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PostPosted: Sun May 27, 2018 5:43 pm 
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I'm an old school Nintendo fan. I'm trying to make sure I'm buying real, authentic games for the NES etc and have watched multiple videos online and am dissatisfied with the quality and extent of content on the subject. They definitely help with the obvious basics, but I still find myself feeling doubtful about a lot of purchases. I can look at my own childhood games for games that I get extra copies of, but I find checking the PCB's online to be disconcerting for the games that I haven't owned yet. The only place I've found is the bootgod site for NES games, and I don't see a discord or a means of contacting almost anyone on the site at all that seems to be fitting so I'm trying to hopefully reach someone that happens to be very knowledgeable here. I don't know if the database on bootgod is considered complete or comprehensive or just has what has been submitted so far.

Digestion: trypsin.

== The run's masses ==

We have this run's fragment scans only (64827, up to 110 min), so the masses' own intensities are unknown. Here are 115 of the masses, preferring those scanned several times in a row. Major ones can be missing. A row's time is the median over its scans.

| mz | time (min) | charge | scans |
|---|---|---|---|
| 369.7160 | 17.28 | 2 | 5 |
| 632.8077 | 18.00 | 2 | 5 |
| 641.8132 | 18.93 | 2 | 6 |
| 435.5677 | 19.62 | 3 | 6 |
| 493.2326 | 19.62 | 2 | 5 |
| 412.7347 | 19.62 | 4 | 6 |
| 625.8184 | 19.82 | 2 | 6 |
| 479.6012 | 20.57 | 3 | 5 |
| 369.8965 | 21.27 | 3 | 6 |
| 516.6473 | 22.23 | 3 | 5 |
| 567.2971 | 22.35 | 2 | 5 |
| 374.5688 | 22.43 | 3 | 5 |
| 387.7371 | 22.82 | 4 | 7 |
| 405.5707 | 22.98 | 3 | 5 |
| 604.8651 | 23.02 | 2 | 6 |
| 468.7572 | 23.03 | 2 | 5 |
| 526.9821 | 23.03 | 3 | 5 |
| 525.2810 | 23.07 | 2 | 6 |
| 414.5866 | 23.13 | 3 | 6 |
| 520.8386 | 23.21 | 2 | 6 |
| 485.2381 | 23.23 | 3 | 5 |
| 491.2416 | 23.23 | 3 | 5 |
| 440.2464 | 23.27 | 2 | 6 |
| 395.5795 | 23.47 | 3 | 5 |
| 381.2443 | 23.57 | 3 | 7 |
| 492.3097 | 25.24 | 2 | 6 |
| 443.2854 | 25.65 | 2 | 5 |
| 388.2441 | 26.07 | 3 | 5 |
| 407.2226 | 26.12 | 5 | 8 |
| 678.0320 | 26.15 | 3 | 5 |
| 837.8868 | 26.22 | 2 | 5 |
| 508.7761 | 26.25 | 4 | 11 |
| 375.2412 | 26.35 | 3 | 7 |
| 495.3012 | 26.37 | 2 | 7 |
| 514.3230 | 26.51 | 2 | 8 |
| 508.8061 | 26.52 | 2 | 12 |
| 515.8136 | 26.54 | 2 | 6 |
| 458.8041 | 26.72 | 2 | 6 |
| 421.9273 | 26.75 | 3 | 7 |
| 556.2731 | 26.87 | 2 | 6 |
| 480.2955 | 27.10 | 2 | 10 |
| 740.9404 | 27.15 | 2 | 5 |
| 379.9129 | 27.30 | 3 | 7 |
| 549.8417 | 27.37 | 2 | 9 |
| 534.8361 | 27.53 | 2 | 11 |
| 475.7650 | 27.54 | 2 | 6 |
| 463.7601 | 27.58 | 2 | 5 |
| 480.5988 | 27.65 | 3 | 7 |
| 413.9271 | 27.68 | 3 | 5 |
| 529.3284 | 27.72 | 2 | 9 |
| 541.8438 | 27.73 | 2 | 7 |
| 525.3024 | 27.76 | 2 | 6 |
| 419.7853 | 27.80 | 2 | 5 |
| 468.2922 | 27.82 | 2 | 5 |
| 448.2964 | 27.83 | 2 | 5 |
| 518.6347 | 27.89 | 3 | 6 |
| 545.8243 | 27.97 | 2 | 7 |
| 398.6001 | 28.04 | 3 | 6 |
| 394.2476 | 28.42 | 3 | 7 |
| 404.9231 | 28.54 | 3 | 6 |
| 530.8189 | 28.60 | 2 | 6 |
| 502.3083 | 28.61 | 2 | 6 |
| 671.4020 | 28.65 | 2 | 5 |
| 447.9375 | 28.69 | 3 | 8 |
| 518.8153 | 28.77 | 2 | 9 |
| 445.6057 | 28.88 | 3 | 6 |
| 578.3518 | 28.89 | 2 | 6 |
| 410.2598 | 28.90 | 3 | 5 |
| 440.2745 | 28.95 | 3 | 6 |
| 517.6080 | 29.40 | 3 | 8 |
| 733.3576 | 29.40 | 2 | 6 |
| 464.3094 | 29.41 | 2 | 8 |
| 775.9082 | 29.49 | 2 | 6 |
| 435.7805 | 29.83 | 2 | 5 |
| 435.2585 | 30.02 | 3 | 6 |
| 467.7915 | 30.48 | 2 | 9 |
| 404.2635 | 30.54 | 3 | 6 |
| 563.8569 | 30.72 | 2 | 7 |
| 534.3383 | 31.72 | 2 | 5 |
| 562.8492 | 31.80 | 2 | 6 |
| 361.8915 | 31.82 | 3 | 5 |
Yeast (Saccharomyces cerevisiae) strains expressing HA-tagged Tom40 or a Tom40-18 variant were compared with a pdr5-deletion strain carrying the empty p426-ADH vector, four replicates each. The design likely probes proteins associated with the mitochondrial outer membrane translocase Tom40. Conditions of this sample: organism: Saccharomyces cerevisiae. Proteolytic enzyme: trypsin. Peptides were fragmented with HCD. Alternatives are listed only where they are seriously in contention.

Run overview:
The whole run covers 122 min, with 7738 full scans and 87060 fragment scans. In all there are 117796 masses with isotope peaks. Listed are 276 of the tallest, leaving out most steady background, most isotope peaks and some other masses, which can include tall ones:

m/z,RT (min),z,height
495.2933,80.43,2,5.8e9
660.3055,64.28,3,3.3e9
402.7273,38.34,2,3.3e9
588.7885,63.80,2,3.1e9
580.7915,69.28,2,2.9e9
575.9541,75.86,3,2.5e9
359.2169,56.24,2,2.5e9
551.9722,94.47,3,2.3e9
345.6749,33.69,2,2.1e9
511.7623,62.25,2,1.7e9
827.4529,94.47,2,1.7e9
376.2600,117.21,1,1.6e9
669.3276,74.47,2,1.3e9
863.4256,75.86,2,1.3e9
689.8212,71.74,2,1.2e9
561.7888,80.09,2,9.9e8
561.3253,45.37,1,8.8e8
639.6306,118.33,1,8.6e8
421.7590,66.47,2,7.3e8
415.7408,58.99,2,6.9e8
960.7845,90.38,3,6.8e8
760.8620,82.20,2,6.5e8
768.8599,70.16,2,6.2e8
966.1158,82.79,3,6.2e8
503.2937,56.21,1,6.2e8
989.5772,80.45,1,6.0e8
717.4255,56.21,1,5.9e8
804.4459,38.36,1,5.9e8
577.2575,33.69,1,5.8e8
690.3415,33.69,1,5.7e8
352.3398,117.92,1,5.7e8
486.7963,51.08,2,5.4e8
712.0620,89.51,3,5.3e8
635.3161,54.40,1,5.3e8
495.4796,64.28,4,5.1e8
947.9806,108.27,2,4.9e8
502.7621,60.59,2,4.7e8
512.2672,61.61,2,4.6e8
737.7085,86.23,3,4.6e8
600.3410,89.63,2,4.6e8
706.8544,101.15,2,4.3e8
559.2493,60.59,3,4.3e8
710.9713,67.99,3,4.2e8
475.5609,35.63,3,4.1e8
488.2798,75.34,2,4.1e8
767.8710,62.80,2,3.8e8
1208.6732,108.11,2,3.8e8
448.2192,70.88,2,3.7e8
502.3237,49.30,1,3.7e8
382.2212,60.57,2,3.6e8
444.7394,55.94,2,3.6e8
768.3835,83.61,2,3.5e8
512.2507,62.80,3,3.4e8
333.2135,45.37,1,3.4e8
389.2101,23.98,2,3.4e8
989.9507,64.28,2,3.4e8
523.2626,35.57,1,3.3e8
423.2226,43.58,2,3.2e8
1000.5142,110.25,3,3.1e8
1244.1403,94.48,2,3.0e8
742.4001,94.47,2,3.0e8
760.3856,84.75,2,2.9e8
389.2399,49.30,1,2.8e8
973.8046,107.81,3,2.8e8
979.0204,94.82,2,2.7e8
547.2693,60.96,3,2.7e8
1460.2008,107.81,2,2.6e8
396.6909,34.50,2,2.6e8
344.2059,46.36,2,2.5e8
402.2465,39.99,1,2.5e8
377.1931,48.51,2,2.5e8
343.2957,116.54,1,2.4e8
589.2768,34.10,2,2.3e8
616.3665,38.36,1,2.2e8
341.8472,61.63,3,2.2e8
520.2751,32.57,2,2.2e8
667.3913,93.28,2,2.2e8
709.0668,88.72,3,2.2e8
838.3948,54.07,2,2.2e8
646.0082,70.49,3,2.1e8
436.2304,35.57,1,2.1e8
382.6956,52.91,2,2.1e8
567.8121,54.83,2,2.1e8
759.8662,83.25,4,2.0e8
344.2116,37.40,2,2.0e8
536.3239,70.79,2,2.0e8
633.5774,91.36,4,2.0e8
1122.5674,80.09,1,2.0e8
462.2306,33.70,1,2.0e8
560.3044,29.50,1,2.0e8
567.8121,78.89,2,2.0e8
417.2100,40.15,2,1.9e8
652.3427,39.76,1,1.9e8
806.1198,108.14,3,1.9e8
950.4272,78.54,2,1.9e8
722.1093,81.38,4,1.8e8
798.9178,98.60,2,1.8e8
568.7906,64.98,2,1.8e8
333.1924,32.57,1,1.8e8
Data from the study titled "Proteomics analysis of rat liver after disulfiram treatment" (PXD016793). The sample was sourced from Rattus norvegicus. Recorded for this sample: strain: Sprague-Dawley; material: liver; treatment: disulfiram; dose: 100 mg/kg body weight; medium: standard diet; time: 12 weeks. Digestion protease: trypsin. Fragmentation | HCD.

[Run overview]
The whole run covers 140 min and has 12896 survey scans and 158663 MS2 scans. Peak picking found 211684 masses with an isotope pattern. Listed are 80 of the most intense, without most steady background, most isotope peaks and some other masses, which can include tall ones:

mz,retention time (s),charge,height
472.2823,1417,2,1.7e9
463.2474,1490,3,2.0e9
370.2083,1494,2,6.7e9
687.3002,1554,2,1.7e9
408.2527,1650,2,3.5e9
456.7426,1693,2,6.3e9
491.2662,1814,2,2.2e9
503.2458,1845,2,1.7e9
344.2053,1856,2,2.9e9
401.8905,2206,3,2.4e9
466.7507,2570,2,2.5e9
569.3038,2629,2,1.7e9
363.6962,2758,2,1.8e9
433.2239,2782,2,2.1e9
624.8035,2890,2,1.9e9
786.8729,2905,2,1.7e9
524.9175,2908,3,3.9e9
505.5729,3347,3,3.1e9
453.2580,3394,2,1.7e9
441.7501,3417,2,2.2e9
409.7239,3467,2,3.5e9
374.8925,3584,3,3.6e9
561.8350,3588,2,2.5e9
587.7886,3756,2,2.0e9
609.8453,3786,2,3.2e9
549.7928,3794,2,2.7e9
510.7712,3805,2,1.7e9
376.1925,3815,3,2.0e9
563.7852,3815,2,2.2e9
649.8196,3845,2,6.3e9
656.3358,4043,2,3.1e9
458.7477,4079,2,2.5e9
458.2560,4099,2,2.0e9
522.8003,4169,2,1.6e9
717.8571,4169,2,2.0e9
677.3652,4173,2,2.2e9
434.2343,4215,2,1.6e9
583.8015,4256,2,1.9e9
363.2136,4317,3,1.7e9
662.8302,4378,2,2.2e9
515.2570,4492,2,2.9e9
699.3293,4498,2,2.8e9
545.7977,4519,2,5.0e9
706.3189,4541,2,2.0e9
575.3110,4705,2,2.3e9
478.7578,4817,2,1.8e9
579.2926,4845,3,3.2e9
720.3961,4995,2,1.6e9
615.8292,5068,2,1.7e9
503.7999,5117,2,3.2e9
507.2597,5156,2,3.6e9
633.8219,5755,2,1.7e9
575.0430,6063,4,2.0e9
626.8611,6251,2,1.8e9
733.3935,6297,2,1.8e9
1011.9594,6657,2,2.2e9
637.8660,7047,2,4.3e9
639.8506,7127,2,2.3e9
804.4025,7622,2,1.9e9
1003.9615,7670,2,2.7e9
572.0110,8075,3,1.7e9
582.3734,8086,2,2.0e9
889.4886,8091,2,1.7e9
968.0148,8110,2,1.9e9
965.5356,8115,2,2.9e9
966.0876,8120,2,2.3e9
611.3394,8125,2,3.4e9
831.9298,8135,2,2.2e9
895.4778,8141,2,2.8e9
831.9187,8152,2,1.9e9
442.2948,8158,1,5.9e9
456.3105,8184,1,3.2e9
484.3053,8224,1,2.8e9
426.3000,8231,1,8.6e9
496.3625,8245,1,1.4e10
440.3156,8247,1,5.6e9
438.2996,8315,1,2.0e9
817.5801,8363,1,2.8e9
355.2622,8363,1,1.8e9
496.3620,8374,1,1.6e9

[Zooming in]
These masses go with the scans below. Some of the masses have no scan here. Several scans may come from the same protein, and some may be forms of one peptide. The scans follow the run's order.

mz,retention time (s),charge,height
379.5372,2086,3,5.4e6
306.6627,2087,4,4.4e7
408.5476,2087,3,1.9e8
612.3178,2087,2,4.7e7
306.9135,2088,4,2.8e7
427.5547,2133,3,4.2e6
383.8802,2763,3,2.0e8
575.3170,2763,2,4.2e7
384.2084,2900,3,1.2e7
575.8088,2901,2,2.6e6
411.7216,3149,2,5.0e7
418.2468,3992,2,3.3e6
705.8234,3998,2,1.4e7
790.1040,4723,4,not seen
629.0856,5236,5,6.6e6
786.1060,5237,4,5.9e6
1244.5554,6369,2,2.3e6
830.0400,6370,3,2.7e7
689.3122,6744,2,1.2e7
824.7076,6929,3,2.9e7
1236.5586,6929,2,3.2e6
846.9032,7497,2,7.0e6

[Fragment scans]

I have a Blaster Master game with a different SLROM (it's an SLROM2) board type than even listed on the entire bootgod site, but the game, box & manual look so legit compared to the board itself that I have a hard time convincing myself if the cart PCB is fake or not. The U2 board also has a completely different chip identifier, too. I have similar issues with a lot of games. Half+ of the chip identifiers are legit seeming, but one or two of the major ones (usually the U2) tends to vary a lot from typical listings for said chips on the sites out there.